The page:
The hotel trade in Denver saw revenue shoot up by $130 million after Colorado decided to legalize recreational marijuana in 2014, according to a new study.
John O’Neill, professor of hospitality management at Penn State University, used data from travel research firm STR to conduct the research. He then used the geo-coordinates and opening dates of recreational marijuana dispensaries in the Denver area to gauge the economic benefit that legalization brought.
O’Neill revealed that occupied hotel rooms increased 9% in Denver during 2014. He admitted that the city was enjoying a period of economic growth at the time, but he said the boost it enjoyed post-legalization went “above and beyond” the growth in comparable cities like Albuquerque, Austin, and Salt Lake City.
“We found that Denver hotels were able to charge and receive higher prices for hotel rooms following recreational marijuana legalization, and also found increased visitation to the Denver area with growth in occupied hotel rooms of 9% in 2014, higher than any other year we studied, resulting in positive economic impact,” said O’Neill.
Colorado and Washington were the first two states to legalize adult-use cannabis and Denver quickly emerged as a major marijuana tourism destination. O’Neill believes his findings could be useful to any other states that are mulling over legalization proposals.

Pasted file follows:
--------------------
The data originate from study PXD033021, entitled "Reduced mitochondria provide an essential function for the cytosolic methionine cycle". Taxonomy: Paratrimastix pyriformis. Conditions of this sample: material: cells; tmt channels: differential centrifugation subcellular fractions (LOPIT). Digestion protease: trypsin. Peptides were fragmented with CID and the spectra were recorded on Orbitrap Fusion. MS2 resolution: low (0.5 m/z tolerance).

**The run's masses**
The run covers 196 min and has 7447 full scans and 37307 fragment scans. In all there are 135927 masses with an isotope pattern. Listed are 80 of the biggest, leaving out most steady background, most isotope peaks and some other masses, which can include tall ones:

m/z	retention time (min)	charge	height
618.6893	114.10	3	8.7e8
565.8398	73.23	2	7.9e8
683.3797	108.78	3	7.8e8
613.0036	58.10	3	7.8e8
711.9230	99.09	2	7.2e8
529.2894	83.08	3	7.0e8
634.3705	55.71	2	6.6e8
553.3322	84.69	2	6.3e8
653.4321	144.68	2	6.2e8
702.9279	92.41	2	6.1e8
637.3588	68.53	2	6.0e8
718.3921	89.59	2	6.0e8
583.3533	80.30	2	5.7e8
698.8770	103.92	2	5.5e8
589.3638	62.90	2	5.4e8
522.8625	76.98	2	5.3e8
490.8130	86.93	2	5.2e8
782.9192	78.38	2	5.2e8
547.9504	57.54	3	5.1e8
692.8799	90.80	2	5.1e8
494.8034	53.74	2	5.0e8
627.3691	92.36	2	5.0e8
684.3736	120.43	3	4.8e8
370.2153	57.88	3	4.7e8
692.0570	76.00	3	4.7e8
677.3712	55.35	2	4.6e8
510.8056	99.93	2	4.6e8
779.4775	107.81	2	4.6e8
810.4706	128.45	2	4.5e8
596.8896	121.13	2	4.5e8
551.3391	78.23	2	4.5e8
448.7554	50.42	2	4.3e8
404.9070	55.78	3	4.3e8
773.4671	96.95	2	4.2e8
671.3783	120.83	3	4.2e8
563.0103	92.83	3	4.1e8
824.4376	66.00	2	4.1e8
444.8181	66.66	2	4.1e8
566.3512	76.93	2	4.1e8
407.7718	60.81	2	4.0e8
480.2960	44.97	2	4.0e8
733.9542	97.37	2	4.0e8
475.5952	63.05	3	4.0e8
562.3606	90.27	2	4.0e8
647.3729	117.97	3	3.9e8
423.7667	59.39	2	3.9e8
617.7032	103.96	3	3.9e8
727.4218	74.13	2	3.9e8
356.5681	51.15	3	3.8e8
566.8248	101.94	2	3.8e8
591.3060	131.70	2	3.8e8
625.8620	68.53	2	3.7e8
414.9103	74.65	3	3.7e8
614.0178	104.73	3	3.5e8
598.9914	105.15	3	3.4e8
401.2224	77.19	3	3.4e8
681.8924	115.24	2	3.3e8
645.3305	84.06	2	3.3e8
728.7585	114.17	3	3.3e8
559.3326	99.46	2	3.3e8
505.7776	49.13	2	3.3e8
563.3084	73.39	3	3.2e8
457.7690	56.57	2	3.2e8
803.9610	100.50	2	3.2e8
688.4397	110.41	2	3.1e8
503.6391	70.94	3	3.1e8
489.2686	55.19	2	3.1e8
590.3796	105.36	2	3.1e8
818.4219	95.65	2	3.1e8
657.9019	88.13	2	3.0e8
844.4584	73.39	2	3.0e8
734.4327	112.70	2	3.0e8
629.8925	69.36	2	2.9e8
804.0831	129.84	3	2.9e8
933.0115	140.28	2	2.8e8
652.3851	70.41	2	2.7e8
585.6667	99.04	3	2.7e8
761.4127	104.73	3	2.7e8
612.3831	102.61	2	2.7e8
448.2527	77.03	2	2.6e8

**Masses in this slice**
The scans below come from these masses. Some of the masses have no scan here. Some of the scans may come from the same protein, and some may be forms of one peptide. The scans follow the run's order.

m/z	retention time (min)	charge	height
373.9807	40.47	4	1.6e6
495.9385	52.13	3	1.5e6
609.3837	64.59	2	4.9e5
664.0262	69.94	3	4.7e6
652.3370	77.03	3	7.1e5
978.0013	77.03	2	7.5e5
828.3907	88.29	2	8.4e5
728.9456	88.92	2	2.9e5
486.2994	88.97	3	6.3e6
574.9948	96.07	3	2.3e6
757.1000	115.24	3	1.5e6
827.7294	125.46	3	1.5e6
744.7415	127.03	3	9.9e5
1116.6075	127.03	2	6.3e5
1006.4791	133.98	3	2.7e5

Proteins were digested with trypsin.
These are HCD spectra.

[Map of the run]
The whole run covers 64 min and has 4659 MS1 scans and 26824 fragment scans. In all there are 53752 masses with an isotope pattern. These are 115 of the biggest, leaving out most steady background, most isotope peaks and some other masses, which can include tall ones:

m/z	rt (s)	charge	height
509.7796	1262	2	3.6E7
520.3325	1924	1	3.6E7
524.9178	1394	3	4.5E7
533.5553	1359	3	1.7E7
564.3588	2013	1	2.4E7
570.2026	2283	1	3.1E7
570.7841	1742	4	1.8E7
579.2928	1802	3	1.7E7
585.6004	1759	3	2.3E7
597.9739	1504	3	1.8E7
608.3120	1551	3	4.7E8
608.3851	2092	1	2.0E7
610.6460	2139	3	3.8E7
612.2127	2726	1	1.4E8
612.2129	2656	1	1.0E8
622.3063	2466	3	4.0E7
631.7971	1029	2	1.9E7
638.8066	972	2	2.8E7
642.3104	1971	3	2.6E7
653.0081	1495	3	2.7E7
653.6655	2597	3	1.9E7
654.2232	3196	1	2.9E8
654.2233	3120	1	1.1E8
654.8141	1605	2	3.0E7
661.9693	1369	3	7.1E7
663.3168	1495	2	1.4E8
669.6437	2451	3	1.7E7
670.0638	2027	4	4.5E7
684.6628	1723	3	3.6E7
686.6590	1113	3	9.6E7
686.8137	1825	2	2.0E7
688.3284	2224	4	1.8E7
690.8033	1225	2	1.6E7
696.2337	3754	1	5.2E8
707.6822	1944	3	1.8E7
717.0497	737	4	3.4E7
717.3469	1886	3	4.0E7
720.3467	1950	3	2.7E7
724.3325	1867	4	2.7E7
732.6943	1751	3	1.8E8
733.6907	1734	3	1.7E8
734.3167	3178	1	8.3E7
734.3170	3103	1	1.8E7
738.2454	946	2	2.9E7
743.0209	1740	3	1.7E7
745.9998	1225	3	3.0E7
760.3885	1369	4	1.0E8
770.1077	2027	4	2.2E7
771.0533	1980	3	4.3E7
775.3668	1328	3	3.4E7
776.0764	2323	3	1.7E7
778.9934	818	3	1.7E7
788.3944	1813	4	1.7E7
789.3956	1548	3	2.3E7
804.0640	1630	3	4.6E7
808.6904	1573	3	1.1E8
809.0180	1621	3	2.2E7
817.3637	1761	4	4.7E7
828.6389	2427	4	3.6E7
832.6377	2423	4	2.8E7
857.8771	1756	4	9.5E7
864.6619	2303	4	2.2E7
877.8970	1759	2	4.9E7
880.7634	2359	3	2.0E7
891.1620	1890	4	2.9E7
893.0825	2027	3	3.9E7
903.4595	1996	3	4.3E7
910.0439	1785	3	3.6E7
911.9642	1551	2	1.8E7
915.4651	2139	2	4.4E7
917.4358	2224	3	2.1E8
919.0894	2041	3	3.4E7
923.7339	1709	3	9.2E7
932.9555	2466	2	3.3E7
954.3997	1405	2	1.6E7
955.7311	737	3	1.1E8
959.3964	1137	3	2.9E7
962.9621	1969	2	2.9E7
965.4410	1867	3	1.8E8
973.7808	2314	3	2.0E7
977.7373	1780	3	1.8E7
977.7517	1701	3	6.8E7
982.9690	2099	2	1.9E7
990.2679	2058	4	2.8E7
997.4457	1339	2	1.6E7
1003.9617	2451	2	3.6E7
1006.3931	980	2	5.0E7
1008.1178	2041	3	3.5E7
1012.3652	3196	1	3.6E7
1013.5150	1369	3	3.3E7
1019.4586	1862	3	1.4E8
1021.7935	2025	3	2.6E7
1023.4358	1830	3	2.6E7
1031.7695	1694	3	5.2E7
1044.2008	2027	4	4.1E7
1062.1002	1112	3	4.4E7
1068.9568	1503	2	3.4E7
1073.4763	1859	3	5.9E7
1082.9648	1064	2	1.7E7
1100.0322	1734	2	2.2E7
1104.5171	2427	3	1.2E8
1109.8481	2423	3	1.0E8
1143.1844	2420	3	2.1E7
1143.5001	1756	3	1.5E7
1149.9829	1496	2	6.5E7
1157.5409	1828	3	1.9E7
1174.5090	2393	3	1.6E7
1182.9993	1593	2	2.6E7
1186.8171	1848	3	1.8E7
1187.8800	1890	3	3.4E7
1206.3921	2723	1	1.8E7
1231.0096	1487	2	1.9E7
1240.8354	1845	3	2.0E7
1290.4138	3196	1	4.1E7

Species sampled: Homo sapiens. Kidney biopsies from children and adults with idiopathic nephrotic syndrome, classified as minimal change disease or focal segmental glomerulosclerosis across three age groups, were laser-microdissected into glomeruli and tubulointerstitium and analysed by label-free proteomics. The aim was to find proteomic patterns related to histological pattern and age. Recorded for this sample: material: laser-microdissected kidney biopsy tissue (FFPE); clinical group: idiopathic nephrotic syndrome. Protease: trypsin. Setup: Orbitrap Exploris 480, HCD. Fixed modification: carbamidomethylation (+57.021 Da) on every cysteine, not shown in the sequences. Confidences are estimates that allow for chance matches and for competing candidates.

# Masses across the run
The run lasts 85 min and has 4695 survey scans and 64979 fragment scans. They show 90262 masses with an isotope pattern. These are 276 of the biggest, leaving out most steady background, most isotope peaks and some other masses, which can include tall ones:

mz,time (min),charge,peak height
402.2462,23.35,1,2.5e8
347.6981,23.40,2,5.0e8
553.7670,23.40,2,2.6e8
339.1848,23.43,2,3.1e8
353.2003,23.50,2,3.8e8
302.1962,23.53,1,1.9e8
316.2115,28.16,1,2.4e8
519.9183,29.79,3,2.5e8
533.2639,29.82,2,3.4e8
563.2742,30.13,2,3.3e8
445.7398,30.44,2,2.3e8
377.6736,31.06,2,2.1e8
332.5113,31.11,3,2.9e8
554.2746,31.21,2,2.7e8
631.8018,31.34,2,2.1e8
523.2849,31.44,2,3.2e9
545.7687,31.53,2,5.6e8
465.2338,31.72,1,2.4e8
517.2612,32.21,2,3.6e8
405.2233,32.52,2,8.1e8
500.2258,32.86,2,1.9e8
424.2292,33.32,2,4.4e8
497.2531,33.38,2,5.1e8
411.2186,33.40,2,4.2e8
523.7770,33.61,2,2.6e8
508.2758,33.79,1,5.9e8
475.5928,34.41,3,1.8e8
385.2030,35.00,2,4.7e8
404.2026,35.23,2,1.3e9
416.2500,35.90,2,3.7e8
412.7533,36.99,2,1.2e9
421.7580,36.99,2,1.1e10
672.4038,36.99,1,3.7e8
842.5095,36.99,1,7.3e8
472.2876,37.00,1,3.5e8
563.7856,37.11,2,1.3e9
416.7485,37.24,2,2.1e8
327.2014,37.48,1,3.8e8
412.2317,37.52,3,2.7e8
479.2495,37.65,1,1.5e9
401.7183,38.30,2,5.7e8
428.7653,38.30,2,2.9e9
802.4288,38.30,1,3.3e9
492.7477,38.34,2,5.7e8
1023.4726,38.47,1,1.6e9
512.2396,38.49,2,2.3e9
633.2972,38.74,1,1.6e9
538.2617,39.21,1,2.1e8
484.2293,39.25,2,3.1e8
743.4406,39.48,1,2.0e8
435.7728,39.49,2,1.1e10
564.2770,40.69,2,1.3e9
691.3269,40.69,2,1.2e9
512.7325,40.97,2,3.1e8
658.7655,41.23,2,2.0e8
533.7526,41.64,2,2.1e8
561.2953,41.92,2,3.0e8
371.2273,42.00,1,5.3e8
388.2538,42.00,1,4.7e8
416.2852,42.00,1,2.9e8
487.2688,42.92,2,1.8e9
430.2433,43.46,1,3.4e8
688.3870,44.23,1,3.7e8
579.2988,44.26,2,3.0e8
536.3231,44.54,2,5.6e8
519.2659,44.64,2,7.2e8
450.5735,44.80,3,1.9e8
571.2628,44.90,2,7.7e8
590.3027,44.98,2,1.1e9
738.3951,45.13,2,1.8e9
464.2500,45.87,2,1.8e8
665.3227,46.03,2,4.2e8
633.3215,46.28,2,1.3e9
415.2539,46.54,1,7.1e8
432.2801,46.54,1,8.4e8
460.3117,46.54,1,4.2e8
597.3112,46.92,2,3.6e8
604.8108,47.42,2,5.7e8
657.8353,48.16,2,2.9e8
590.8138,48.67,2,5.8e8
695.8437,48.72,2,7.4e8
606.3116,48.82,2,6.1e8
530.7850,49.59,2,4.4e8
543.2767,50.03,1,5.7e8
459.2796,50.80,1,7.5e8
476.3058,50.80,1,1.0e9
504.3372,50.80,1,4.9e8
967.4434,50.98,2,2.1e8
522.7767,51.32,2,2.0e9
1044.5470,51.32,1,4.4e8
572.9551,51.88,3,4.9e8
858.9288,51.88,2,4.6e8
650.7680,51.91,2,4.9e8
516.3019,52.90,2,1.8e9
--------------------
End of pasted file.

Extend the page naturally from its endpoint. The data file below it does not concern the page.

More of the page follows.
Eleven states and the District of Columbia have now legalized recreational marijuana, but many more are considering it. O’Neill believes many more cities would enjoy a tourism boost if they followed suit.
He believes that tourists may only visit a marijuana dispensary once or twice, but that hotels, restaurants and conventional retailers will all benefit from the increased footfall.
However, he warned that the economic boost only lasted for a year, which suggests that tourism bosses must do more to capitalize on the increased interest that cities with newly legal marijuana industries enjoy.
Colorado’s combined recreational and medical marijuana sales reached a record $1.75 billion in 2019. That is an increase of 13% on 2018, according to data from the Department of Revenue’s Marijuana Enforcement Division.
It yielded $302 million in tax revenue for the state in 2019. Cannabis sales have now reached a total of $7.8 billion in the six years since legalization.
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